If an undead creature has fewer than 25 hit points after being hit, they must make a make a DC15 wisdom saving throw or be destroyed. Even if an undead creature passes its saving throw it becomes frightened of the wielder until the end of the next turn.
7 Any Weapon With A Power That Affects An Entire Group Of Enemies
These types of weapons are rare, but for a good reason – they can severely unbalance a campaign. Example of this type of weapon include: a sword (the weapon type is irrelevant) that can confuse all enemies in a 30’ radius, or a mace that creates a darkness 30’ radius globe about the wielder that doesn’t affect members of the party, or a staff that prevents enemies within 30’ of casting but does not prevent party members from casting.
A DM should either have a weapon like this affect only one being, or have the power affect everything within the area of effect.
6 Any Weapon That Grants Bonus Attacks
Extra attacks are worth more than platinum in D&D. A weapon that grants an extra attack every round is too powerful for low and mid-level characters, and not really needed by high-level characters. A good example of this type of weapon is the scimitar of speed.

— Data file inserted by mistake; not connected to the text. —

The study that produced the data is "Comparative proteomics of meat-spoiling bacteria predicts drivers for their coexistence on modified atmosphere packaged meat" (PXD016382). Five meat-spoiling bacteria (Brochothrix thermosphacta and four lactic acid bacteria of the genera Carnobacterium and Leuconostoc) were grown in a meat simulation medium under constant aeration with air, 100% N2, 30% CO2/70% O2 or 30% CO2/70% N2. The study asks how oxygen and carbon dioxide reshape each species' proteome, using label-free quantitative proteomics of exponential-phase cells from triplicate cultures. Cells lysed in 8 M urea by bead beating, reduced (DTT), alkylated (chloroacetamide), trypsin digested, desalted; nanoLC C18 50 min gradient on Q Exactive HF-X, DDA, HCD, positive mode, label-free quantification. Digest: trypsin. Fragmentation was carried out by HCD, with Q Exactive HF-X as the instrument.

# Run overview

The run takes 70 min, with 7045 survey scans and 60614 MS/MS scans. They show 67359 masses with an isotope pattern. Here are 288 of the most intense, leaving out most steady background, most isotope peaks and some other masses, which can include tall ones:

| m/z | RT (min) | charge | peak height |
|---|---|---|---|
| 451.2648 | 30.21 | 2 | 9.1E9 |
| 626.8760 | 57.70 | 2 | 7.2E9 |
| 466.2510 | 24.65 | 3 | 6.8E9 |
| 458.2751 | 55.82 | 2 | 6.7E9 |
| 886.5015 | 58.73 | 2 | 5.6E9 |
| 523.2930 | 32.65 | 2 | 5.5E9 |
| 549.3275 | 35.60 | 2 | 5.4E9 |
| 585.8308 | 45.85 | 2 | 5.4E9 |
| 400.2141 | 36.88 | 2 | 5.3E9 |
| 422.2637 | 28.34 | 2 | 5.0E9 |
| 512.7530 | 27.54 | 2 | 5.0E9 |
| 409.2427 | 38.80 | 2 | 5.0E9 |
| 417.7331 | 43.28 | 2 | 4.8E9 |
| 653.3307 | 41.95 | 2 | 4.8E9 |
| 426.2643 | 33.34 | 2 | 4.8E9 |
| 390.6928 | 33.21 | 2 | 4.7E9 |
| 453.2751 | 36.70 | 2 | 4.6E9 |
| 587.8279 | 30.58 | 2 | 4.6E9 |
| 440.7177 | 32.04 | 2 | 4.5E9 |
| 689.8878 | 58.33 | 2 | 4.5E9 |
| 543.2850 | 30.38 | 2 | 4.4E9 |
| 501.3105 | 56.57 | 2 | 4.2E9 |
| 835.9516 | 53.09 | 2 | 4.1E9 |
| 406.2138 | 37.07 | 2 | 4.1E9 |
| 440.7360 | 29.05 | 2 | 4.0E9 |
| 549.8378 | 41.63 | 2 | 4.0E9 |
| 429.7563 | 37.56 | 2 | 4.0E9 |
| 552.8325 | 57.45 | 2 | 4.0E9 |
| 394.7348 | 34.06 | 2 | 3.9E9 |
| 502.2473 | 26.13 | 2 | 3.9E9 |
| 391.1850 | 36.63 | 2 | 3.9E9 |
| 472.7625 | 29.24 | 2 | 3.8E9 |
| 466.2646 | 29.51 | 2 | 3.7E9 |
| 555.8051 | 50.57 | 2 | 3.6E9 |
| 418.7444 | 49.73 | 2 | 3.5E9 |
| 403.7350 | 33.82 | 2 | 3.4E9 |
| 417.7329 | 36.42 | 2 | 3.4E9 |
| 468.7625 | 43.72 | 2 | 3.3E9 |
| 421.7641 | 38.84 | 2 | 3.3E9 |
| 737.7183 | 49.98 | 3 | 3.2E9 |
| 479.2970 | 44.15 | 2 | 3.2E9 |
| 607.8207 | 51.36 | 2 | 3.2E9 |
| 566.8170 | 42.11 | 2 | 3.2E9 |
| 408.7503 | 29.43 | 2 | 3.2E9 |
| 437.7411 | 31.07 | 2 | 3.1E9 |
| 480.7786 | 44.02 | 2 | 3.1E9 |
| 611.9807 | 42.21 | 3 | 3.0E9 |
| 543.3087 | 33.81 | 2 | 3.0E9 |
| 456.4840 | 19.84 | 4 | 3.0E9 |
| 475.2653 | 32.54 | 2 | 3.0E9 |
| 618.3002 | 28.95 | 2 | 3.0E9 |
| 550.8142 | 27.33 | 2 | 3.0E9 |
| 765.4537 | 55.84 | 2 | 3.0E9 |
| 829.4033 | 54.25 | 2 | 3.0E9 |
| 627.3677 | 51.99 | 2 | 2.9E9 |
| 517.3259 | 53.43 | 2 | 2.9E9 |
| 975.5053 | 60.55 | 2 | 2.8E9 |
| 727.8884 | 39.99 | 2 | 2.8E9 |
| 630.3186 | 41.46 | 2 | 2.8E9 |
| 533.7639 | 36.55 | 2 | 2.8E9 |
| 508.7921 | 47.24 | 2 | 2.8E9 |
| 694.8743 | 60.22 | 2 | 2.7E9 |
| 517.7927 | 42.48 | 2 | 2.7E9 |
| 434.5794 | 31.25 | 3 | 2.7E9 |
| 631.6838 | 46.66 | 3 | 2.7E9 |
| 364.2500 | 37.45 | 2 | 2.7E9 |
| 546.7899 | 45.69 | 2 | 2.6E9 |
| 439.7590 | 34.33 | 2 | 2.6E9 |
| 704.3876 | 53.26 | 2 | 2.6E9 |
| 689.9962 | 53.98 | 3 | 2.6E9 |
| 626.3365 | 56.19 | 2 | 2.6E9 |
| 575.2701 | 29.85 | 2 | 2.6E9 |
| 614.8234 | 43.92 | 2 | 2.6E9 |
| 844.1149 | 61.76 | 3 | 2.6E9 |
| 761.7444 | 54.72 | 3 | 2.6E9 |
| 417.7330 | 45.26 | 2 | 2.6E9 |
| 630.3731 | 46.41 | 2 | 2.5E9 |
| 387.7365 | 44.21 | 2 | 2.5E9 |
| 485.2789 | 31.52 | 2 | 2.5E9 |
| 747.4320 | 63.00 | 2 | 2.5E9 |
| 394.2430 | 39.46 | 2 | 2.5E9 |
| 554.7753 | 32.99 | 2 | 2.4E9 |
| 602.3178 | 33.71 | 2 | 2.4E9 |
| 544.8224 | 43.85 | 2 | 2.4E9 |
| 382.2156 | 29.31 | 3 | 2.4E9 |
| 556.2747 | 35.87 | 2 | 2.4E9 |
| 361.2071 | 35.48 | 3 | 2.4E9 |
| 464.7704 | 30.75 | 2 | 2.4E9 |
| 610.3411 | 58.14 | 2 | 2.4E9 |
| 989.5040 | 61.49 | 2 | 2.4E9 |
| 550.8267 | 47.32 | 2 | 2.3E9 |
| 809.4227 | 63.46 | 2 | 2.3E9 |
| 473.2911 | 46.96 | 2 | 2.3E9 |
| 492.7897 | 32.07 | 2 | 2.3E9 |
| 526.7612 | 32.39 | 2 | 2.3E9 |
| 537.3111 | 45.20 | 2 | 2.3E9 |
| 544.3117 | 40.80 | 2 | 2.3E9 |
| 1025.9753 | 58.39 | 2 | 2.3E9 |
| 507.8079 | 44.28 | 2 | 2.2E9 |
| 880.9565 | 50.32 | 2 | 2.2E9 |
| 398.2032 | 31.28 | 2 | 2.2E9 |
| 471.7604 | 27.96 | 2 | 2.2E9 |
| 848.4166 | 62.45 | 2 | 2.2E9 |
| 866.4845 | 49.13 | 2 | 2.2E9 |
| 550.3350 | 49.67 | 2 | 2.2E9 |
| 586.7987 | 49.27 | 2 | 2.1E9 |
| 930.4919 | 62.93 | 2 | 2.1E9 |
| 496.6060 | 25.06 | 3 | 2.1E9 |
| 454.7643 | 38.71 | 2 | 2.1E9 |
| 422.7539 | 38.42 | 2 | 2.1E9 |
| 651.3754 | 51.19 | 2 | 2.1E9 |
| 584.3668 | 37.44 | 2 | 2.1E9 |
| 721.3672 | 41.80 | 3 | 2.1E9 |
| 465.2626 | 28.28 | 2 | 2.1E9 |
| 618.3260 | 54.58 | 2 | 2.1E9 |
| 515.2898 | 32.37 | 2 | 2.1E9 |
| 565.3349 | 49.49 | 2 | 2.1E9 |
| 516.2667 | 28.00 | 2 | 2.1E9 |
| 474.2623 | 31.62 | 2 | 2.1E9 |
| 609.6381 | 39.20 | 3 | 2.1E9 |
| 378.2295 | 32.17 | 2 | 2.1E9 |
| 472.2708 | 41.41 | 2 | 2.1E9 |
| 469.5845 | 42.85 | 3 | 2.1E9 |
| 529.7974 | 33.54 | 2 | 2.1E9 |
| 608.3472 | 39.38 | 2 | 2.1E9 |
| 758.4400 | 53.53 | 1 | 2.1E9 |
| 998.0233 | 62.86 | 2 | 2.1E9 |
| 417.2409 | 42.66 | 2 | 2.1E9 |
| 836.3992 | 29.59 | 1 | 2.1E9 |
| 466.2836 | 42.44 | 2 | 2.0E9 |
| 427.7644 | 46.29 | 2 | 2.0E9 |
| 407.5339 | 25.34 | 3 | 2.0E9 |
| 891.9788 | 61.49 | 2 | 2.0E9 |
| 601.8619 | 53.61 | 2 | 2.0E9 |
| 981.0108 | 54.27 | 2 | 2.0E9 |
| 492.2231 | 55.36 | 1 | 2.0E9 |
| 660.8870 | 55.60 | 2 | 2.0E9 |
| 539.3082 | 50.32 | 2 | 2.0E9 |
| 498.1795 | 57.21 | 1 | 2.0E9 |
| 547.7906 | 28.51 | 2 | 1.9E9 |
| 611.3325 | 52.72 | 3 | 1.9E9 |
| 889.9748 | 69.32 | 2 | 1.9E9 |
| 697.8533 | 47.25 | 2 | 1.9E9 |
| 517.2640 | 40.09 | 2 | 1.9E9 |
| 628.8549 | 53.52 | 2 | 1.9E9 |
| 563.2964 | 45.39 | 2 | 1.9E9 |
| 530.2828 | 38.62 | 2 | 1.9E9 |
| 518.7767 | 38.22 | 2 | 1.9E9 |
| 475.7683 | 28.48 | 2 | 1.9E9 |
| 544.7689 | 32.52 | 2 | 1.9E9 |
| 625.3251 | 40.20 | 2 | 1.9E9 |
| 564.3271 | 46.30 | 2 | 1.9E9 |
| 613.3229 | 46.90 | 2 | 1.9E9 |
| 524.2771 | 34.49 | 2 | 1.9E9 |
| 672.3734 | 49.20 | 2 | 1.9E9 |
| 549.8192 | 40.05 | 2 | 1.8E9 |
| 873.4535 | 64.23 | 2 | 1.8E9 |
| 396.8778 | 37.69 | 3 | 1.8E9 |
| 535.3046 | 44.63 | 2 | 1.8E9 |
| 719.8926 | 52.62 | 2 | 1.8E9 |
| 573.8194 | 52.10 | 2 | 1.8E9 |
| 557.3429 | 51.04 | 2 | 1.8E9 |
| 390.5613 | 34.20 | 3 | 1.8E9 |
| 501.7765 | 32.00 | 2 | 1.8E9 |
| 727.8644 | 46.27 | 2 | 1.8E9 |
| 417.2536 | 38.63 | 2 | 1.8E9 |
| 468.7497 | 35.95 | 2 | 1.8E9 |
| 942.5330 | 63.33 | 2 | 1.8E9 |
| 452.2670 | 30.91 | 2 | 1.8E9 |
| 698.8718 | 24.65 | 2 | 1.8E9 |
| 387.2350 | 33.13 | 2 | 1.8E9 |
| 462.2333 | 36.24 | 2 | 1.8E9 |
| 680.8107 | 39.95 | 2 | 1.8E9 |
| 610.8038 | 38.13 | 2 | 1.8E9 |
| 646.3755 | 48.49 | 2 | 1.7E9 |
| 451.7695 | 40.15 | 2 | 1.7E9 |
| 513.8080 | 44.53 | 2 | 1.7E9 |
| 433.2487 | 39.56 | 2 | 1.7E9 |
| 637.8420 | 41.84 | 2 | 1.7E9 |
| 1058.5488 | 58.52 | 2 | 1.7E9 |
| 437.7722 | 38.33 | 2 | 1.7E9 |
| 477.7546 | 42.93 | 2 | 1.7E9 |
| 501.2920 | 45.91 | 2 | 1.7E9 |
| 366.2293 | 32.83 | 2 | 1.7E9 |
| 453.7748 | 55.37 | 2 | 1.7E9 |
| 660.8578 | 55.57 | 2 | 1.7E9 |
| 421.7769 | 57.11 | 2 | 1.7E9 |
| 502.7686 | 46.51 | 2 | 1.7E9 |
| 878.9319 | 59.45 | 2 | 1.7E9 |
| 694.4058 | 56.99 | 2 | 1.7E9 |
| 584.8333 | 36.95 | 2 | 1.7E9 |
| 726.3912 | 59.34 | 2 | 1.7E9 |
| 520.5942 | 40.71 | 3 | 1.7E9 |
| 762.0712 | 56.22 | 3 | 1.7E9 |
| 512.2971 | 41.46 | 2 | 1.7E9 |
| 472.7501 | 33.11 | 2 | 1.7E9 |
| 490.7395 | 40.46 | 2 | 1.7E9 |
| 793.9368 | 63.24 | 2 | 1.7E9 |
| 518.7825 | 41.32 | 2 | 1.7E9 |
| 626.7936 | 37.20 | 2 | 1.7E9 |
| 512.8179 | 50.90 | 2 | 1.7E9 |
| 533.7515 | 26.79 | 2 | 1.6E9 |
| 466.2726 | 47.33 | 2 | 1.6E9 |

Giving a weapon like this to a thief, cleric or wizard essentially turns that character into a fighter, and giving one to a fighter is basically giving the fighter free levels – at least in terms of potential damage output. Weapons with abilities like this are easy to exploit with feats like Action Surge, and spells like Haste to increase the number of attacks even further.
5 A Sword Of Sharpness
The primary ability of these types of weapons is the ability to sever a limb on a natural 20. In 5th edition the Sword of Sharpness now needs two natural 20s to sever a limb; the first 20 merely deals an extra 4d6 points of damage. This makes them less likely to become game-breaking weapons.
However, the Sword of Sharpness’ secondary ability to deliver maximum damage to objects is a lot more powerful than it first seems. Suddenly sundering a shield should take no more than a turn. Locked doors, even fortified doors, can now be cut down by the party with a few swings. Talk about overpowered.
4 Any Weapon Capable Of Instant Kills